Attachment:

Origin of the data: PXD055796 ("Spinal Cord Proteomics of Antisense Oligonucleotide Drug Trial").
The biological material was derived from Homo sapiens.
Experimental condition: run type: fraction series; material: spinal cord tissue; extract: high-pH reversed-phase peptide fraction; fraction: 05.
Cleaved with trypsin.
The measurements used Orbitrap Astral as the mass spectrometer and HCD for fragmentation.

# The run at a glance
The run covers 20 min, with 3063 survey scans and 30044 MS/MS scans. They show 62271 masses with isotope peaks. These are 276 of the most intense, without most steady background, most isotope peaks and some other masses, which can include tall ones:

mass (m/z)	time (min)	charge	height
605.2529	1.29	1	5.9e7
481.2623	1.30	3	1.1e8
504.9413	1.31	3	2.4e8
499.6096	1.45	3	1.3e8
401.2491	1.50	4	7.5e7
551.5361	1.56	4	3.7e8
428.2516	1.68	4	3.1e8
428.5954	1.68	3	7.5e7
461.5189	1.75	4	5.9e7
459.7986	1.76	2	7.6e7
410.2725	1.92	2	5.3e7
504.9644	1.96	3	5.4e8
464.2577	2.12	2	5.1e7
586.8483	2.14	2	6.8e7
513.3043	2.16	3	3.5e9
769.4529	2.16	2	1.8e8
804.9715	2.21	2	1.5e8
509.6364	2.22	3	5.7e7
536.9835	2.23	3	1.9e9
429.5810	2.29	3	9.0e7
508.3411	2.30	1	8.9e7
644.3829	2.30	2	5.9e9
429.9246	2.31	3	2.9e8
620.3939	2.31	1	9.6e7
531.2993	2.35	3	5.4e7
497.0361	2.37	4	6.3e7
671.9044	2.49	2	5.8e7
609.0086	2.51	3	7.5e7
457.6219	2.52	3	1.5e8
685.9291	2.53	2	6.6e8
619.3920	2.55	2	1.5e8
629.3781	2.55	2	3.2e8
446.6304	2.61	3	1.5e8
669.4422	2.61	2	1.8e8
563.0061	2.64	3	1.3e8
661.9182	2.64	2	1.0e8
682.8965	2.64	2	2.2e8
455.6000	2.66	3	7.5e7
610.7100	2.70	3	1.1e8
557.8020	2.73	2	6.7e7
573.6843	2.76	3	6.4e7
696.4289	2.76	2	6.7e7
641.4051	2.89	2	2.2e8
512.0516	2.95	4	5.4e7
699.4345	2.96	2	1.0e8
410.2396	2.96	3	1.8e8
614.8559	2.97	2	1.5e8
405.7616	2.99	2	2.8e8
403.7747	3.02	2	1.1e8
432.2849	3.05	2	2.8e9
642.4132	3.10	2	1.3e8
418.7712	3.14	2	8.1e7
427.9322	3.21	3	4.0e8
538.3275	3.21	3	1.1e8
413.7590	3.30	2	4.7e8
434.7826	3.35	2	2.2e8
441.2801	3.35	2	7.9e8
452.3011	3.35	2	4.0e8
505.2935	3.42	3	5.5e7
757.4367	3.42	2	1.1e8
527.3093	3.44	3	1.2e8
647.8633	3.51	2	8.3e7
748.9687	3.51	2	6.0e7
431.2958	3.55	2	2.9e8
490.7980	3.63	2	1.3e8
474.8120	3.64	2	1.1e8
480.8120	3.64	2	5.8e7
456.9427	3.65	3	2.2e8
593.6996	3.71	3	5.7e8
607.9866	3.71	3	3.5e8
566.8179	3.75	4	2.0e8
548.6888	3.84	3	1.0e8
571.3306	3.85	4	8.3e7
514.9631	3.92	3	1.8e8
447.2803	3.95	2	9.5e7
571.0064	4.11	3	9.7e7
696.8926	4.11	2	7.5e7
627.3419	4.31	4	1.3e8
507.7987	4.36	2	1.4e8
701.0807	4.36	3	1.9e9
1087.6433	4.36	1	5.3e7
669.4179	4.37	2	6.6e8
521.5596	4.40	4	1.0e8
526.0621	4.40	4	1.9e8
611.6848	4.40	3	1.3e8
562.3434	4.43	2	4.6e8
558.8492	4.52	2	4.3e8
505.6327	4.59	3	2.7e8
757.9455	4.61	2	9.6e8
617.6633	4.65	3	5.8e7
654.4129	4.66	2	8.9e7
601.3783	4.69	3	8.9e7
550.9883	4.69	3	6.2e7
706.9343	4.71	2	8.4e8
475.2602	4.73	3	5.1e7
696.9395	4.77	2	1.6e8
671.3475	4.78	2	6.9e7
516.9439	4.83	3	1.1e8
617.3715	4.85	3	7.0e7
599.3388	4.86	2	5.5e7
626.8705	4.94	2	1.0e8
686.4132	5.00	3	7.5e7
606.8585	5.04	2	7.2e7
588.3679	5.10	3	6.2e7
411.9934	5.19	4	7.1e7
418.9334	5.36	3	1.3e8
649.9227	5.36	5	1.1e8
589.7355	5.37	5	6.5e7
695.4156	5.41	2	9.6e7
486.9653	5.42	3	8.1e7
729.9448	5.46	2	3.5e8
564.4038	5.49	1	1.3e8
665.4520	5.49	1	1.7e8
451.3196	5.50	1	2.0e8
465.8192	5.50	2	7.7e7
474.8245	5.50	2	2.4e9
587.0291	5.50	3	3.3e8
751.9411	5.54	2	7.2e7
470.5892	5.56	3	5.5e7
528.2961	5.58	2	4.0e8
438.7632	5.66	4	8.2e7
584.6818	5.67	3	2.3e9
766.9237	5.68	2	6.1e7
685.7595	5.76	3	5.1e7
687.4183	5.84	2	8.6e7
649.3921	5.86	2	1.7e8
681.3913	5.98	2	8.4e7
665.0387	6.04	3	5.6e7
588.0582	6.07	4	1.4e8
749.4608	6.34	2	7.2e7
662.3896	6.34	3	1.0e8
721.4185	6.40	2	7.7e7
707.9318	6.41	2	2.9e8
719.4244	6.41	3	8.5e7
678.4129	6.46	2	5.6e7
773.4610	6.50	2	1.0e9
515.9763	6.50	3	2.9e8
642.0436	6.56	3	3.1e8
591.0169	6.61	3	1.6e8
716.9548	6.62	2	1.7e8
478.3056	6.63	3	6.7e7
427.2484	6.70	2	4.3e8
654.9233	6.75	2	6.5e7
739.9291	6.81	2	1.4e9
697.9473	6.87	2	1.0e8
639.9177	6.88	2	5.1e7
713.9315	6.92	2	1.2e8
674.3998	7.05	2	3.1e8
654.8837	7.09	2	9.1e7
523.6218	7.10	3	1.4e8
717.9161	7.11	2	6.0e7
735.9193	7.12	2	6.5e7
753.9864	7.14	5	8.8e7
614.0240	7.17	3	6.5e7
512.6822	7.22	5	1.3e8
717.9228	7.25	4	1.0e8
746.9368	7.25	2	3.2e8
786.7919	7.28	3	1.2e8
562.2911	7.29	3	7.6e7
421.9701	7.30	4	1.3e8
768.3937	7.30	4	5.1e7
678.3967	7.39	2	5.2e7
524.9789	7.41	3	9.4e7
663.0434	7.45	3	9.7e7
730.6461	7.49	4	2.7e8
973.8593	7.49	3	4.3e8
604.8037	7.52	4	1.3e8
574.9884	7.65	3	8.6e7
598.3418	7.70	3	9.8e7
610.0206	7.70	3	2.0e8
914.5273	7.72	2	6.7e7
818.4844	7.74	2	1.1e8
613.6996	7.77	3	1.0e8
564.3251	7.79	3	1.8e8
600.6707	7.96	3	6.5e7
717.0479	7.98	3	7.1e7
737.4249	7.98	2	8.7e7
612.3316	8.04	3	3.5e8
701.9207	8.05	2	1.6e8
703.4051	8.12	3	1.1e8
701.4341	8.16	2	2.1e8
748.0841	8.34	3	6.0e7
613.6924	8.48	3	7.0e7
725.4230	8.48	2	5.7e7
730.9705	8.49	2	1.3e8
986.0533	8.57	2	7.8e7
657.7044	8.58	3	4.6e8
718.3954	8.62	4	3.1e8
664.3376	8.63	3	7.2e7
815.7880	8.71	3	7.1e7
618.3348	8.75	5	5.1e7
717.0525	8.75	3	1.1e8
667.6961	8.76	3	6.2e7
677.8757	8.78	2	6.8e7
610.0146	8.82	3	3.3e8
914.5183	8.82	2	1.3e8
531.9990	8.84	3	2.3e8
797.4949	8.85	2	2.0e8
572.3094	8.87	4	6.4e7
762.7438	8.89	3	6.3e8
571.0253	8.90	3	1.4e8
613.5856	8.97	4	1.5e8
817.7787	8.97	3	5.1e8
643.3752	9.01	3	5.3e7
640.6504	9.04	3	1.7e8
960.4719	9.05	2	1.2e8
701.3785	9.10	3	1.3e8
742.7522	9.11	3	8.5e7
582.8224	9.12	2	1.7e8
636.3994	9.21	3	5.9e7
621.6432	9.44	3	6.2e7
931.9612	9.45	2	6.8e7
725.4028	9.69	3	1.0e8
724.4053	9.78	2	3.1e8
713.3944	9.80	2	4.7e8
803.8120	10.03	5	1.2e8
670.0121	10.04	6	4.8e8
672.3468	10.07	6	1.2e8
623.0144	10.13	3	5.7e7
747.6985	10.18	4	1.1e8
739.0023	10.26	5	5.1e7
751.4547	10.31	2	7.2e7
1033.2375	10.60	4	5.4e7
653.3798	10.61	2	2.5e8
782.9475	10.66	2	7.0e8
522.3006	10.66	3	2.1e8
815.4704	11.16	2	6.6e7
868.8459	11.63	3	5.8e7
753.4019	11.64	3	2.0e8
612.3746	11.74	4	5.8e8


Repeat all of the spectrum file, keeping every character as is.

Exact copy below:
Origin of the data: PXD055796 ("Spinal Cord Proteomics of Antisense Oligonucleotide Drug Trial").
The biological material was derived from Homo sapiens.
Experimental condition: run type: fraction series; material: spinal cord tissue; extract: high-pH reversed-phase peptide fraction; fraction: 05.
Cleaved with trypsin.
The measurements used Orbitrap Astral as the mass spectrometer and HCD for fragmentation.

# The run at a glance
The run covers 20 min, with 3063 survey scans and 30044 MS/MS scans. They show 62271 masses with isotope peaks. These are 276 of the most intense, without most steady background, most isotope peaks and some other masses, which can include tall ones:

mass (m/z)	time (min)	charge	height
605.2529	1.29	1	5.9e7
481.2623	1.30	3	1.1e8
504.9413	1.31	3	2.4e8
499.6096	1.45	3	1.3e8
401.2491	1.50	4	7.5e7
551.5361	1.56	4	3.7e8
428.2516	1.68	4	3.1e8
428.5954	1.68	3	7.5e7
461.5189	1.75	4	5.9e7
459.7986	1.76	2	7.6e7
410.2725	1.92	2	5.3e7
504.9644	1.96	3	5.4e8
464.2577	2.12	2	5.1e7
586.8483	2.14	2	6.8e7
513.3043	2.16	3	3.5e9
769.4529	2.16	2	1.8e8
804.9715	2.21	2	1.5e8
509.6364	2.22	3	5.7e7
536.9835	2.23	3	1.9e9
429.5810	2.29	3	9.0e7
508.3411	2.30	1	8.9e7
644.3829	2.30	2	5.9e9
429.9246	2.31	3	2.9e8
620.3939	2.31	1	9.6e7
531.2993	2.35	3	5.4e7
497.0361	2.37	4	6.3e7
671.9044	2.49	2	5.8e7
609.0086	2.51	3	7.5e7
457.6219	2.52	3	1.5e8
685.9291	2.53	2	6.6e8
619.3920	2.55	2	1.5e8
629.3781	2.55	2	3.2e8
446.6304	2.61	3	1.5e8
669.4422	2.61	2	1.8e8
563.0061	2.64	3	1.3e8
661.9182	2.64	2	1.0e8
682.8965	2.64	2	2.2e8
455.6000	2.66	3	7.5e7
610.7100	2.70	3	1.1e8
557.8020	2.73	2	6.7e7
573.6843	2.76	3	6.4e7
696.4289	2.76	2	6.7e7
641.4051	2.89	2	2.2e8
512.0516	2.95	4	5.4e7
699.4345	2.96	2	1.0e8
410.2396	2.96	3	1.8e8
614.8559	2.97	2	1.5e8
405.7616	2.99	2	2.8e8
403.7747	3.02	2	1.1e8
432.2849	3.05	2	2.8e9
642.4132	3.10	2	1.3e8
418.7712	3.14	2	8.1e7
427.9322	3.21	3	4.0e8
538.3275	3.21	3	1.1e8
413.7590	3.30	2	4.7e8
434.7826	3.35	2	2.2e8
441.2801	3.35	2	7.9e8
452.3011	3.35	2	4.0e8
505.2935	3.42	3	5.5e7
757.4367	3.42	2	1.1e8
527.3093	3.44	3	1.2e8
647.8633	3.51	2	8.3e7
748.9687	3.51	2	6.0e7
431.2958	3.55	2	2.9e8
490.7980	3.63	2	1.3e8
474.8120	3.64	2	1.1e8
480.8120	3.64	2	5.8e7
456.9427	3.65	3	2.2e8
593.6996	3.71	3	5.7e8
607.9866	3.71	3	3.5e8
566.8179	3.75	4	2.0e8
548.6888	3.84	3	1.0e8
571.3306	3.85	4	8.3e7
514.9631	3.92	3	1.8e8
447.2803	3.95	2	9.5e7
571.0064	4.11	3	9.7e7
696.8926	4.11	2	7.5e7
627.3419	4.31	4	1.3e8
507.7987	4.36	2	1.4e8
701.0807	4.36	3	1.9e9
1087.6433	4.36	1	5.3e7
669.4179	4.37	2	6.6e8
521.5596	4.40	4	1.0e8
526.0621	4.40	4	1.9e8
611.6848	4.40	3	1.3e8
562.3434	4.43	2	4.6e8
558.8492	4.52	2	4.3e8
505.6327	4.59	3	2.7e8
757.9455	4.61	2	9.6e8
617.6633	4.65	3	5.8e7
654.4129	4.66	2	8.9e7
601.3783	4.69	3	8.9e7
550.9883	4.69	3	6.2e7
706.9343	4.71	2	8.4e8
475.2602	4.73	3	5.1e7
696.9395	4.77	2	1.6e8
671.3475	4.78	2	6.9e7
516.9439	4.83	3	1.1e8
617.3715	4.85	3	7.0e7
599.3388	4.86	2	5.5e7
626.8705	4.94	2	1.0e8
686.4132	5.00	3	7.5e7
606.8585	5.04	2	7.2e7
588.3679	5.10	3	6.2e7
411.9934	5.19	4	7.1e7
418.9334	5.36	3	1.3e8
649.9227	5.36	5	1.1e8
589.7355	5.37	5	6.5e7
695.4156	5.41	2	9.6e7
486.9653	5.42	3	8.1e7
729.9448	5.46	2	3.5e8
564.4038	5.49	1	1.3e8
665.4520	5.49	1	1.7e8
451.3196	5.50	1	2.0e8
465.8192	5.50	2	7.7e7
474.8245	5.50	2	2.4e9
587.0291	5.50	3	3.3e8
751.9411	5.54	2	7.2e7
470.5892	5.56	3	5.5e7
528.2961	5.58	2	4.0e8
438.7632	5.66	4	8.2e7
584.6818	5.67	3	2.3e9
766.9237	5.68	2	6.1e7
685.7595	5.76	3	5.1e7
687.4183	5.84	2	8.6e7
649.3921	5.86	2	1.7e8
681.3913	5.98	2	8.4e7
665.0387	6.04	3	5.6e7
588.0582	6.07	4	1.4e8
749.4608	6.34	2	7.2e7
662.3896	6.34	3	1.0e8
721.4185	6.40	2	7.7e7
707.9318	6.41	2	2.9e8
719.4244	6.41	3	8.5e7
678.4129	6.46	2	5.6e7
773.4610	6.50	2	1.0e9
515.9763	6.50	3	2.9e8
642.0436	6.56	3	3.1e8
591.0169	6.61	3	1.6e8
716.9548	6.62	2	1.7e8
478.3056	6.63	3	6.7e7
427.2484	6.70	2	4.3e8
654.9233	6.75	2	6.5e7
739.9291	6.81	2	1.4e9
697.9473	6.87	2	1.0e8
639.9177	6.88	2	5.1e7
713.9315	6.92	2	1.2e8
674.3998	7.05	2	3.1e8
654.8837	7.09	2	9.1e7
523.6218	7.10	3	1.4e8
717.9161	7.11	2	6.0e7
735.9193	7.12	2	6.5e7
753.9864	7.14	5	8.8e7
614.0240	7.17	3	6.5e7
512.6822	7.22	5	1.3e8
717.9228	7.25	4	1.0e8
746.9368	7.25	2	3.2e8
786.7919	7.28	3	1.2e8
562.2911	7.29	3	7.6e7
421.9701	7.30	4	1.3e8
768.3937	7.30	4	5.1e7
678.3967	7.39	2	5.2e7
524.9789	7.41	3	9.4e7
663.0434	7.45	3	9.7e7
730.6461	7.49	4	2.7e8
973.8593	7.49	3	4.3e8
604.8037	7.52	4	1.3e8
574.9884	7.65	3	8.6e7
598.3418	7.70	3	9.8e7
610.0206	7.70	3	2.0e8
914.5273	7.72	2	6.7e7
818.4844	7.74	2	1.1e8
613.6996	7.77	3	1.0e8
564.3251	7.79	3	1.8e8
600.6707	7.96	3	6.5e7
717.0479	7.98	3	7.1e7
737.4249	7.98	2	8.7e7
612.3316	8.04	3	3.5e8
701.9207	8.05	2	1.6e8
703.4051	8.12	3	1.1e8
701.4341	8.16	2	2.1e8
748.0841	8.34	3	6.0e7
613.6924	8.48	3	7.0e7
725.4230	8.48	2	5.7e7
730.9705	8.49	2	1.3e8
986.0533	8.57	2	7.8e7
657.7044	8.58	3	4.6e8
718.3954	8.62	4	3.1e8
664.3376	8.63	3	7.2e7
815.7880	8.71	3	7.1e7
618.3348	8.75	5	5.1e7
717.0525	8.75	3	1.1e8
667.6961	8.76	3	6.2e7
677.8757	8.78	2	6.8e7
610.0146	8.82	3	3.3e8
914.5183	8.82	2	1.3e8
531.9990	8.84	3	2.3e8
797.4949	8.85	2	2.0e8
572.3094	8.87	4	6.4e7
762.7438	8.89	3	6.3e8
571.0253	8.90	3	1.4e8
613.5856	8.97	4	1.5e8
817.7787	8.97	3	5.1e8
643.3752	9.01	3	5.3e7
640.6504	9.04	3	1.7e8
960.4719	9.05	2	1.2e8
701.3785	9.10	3	1.3e8
742.7522	9.11	3	8.5e7
582.8224	9.12	2	1.7e8
636.3994	9.21	3	5.9e7
621.6432	9.44	3	6.2e7
931.9612	9.45	2	6.8e7
725.4028	9.69	3	1.0e8
724.4053	9.78	2	3.1e8
713.3944	9.80	2	4.7e8
803.8120	10.03	5	1.2e8
670.0121	10.04	6	4.8e8
672.3468	10.07	6	1.2e8
623.0144	10.13	3	5.7e7
747.6985	10.18	4	1.1e8
739.0023	10.26	5	5.1e7
751.4547	10.31	2	7.2e7
1033.2375	10.60	4	5.4e7
653.3798	10.61	2	2.5e8
782.9475	10.66	2	7.0e8
522.3006	10.66	3	2.1e8
815.4704	11.16	2	6.6e7
868.8459	11.63	3	5.8e7
753.4019	11.64	3	2.0e8
612.3746	11.74	4	5.8e8